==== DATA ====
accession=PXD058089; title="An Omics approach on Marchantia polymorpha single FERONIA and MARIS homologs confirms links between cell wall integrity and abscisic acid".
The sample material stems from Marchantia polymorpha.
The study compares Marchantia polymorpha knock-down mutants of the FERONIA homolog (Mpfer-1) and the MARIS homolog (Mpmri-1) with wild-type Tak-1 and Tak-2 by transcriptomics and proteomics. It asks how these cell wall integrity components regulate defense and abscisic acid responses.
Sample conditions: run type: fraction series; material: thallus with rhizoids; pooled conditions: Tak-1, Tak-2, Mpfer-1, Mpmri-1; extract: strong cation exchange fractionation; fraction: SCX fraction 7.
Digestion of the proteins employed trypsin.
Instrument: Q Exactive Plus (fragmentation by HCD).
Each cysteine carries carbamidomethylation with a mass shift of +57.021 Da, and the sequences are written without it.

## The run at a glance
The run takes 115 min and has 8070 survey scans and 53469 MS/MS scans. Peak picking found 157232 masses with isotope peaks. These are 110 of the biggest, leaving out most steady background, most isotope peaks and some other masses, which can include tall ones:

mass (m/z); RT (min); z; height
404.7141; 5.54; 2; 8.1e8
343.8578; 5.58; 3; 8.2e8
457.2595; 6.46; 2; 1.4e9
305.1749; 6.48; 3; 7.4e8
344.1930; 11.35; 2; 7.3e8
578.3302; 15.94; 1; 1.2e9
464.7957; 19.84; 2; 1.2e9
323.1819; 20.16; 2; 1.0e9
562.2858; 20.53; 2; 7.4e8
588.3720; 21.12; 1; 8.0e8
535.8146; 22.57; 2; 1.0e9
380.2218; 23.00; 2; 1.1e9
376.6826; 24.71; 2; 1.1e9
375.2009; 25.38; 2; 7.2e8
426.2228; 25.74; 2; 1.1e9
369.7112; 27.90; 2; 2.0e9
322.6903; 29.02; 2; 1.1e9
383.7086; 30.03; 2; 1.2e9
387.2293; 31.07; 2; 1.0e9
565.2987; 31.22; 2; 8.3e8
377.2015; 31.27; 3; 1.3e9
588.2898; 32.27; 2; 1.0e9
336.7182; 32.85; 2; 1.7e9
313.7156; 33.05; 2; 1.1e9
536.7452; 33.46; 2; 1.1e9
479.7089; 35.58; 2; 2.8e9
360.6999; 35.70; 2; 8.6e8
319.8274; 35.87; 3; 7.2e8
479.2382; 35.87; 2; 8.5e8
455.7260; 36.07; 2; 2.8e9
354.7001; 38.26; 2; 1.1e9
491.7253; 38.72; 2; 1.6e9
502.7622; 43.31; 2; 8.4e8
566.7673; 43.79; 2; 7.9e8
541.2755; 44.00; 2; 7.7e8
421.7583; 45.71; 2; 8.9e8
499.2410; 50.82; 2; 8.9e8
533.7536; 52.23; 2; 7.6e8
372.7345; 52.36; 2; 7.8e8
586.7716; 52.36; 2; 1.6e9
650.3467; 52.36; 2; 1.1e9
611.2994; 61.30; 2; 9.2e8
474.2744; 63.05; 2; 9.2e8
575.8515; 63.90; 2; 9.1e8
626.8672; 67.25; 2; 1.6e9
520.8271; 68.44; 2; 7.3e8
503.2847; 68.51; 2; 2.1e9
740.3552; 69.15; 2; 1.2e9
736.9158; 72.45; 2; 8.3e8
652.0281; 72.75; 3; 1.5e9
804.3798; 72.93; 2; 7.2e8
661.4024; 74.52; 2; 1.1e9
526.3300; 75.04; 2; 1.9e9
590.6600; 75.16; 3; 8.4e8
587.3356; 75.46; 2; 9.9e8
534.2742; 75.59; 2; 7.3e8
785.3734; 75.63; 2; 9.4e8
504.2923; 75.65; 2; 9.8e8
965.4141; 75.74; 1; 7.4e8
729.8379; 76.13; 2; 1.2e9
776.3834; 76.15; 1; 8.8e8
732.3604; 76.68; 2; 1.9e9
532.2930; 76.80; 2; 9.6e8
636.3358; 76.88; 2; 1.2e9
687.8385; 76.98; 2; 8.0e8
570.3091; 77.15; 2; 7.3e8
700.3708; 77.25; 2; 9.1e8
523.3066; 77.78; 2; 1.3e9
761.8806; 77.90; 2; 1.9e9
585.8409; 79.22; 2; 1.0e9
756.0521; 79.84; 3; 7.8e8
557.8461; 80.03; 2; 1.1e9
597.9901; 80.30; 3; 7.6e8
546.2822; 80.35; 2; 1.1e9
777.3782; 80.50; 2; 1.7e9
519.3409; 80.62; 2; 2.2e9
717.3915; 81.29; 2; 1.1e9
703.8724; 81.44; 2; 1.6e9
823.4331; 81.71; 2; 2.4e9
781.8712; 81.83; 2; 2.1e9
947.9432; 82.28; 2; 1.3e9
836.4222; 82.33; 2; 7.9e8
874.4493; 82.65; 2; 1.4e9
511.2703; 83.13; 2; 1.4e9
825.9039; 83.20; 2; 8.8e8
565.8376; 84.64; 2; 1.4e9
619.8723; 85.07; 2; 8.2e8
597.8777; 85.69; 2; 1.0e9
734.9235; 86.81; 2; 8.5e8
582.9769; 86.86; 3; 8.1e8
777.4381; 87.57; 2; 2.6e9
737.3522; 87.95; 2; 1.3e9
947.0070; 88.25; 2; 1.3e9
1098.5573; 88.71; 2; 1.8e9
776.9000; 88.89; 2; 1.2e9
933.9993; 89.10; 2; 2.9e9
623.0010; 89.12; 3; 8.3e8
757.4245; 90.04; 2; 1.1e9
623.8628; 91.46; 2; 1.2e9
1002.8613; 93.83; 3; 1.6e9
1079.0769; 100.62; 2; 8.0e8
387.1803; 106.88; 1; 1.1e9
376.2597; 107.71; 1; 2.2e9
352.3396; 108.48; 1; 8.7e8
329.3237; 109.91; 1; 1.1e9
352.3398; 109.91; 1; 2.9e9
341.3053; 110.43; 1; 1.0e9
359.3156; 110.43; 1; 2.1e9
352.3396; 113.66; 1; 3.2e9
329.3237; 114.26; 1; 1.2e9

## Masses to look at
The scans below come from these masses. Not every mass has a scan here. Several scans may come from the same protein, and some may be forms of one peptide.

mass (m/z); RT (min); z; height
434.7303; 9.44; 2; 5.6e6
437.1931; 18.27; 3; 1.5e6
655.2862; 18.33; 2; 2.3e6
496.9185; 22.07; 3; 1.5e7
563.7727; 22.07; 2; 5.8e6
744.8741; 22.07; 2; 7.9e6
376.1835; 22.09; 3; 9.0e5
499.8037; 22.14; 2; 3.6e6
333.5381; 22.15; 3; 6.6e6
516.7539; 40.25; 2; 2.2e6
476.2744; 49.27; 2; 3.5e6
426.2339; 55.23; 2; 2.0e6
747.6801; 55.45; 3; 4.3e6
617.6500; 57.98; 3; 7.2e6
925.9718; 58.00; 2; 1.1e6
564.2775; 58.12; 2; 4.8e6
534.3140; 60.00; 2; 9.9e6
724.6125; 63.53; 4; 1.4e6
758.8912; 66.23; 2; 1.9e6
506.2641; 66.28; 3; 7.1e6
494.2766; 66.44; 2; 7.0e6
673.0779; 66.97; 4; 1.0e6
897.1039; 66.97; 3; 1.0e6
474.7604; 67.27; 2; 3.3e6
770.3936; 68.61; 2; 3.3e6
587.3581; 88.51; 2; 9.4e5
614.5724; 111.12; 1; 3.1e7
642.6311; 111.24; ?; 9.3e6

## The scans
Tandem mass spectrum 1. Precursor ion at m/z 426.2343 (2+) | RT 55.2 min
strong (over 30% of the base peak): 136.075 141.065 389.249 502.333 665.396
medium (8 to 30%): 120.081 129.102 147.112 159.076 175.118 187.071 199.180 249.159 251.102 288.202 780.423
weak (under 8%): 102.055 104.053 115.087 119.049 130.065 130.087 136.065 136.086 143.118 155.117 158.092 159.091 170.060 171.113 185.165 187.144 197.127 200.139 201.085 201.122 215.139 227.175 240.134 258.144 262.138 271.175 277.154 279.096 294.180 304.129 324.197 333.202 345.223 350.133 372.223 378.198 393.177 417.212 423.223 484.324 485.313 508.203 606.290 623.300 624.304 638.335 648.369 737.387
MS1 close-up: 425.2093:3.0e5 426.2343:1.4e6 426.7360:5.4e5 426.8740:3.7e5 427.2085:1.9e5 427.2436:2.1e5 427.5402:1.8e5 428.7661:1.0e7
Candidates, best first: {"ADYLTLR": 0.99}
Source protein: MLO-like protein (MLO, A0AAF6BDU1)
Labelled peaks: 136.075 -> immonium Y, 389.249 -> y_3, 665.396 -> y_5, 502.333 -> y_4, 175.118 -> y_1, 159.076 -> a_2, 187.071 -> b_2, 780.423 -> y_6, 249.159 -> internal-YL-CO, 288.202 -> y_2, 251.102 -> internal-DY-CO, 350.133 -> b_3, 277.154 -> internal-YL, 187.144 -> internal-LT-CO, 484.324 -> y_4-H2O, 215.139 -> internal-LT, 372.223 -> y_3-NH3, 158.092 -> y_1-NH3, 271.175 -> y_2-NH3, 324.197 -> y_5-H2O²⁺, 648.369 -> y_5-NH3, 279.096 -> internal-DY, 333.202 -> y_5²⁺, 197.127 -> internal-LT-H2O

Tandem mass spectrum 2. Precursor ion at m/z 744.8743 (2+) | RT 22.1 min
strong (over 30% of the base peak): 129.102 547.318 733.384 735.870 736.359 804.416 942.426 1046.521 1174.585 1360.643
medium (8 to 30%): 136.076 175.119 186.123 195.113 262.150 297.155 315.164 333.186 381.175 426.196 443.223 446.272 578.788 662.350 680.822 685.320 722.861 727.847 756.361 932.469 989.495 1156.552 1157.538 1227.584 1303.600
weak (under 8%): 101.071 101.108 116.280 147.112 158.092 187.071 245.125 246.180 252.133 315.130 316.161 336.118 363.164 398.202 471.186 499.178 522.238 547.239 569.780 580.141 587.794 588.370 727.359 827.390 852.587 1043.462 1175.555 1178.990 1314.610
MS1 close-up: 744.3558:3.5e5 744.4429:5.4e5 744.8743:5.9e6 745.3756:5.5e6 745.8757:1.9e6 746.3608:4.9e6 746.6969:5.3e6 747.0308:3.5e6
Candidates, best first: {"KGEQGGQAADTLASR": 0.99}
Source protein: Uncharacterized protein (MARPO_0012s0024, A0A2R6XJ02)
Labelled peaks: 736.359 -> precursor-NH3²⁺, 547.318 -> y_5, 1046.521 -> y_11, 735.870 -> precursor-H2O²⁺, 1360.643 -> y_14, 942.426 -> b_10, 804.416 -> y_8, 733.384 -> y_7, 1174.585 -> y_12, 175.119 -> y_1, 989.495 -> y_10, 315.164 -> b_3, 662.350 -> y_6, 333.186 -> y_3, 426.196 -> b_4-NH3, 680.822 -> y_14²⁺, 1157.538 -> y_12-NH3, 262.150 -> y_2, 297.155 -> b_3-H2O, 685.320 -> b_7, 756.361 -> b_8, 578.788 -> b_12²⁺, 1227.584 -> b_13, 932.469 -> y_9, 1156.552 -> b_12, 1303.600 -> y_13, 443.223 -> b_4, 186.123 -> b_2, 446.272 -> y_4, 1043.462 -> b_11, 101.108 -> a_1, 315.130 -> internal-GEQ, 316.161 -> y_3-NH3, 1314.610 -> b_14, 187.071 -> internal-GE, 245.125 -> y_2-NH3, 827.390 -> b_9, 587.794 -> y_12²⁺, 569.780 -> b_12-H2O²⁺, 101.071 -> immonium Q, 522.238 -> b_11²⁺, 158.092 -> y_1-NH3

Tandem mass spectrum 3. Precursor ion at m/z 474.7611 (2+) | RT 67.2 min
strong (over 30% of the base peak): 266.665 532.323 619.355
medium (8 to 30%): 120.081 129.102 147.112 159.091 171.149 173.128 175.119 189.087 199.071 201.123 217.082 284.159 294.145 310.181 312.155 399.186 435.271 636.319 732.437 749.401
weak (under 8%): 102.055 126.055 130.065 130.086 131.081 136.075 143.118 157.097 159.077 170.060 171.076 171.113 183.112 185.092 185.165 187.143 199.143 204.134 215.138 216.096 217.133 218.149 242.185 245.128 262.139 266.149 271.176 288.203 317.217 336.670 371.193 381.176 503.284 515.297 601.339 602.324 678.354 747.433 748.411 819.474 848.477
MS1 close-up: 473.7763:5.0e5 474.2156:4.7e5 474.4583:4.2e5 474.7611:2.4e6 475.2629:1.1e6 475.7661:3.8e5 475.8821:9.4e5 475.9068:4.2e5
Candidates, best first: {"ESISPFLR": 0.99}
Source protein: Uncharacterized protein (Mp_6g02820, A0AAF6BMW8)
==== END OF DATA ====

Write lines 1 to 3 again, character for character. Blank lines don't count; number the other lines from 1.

accession=PXD058089; title="An Omics approach on Marchantia polymorpha single FERONIA and MARIS homologs confirms links between cell wall integrity and abscisic acid".
The sample material stems from Marchantia polymorpha.
The study compares Marchantia polymorpha knock-down mutants of the FERONIA homolog (Mpfer-1) and the MARIS homolog (Mpmri-1) with wild-type Tak-1 and Tak-2 by transcriptomics and proteomics. It asks how these cell wall integrity components regulate defense and abscisic acid responses.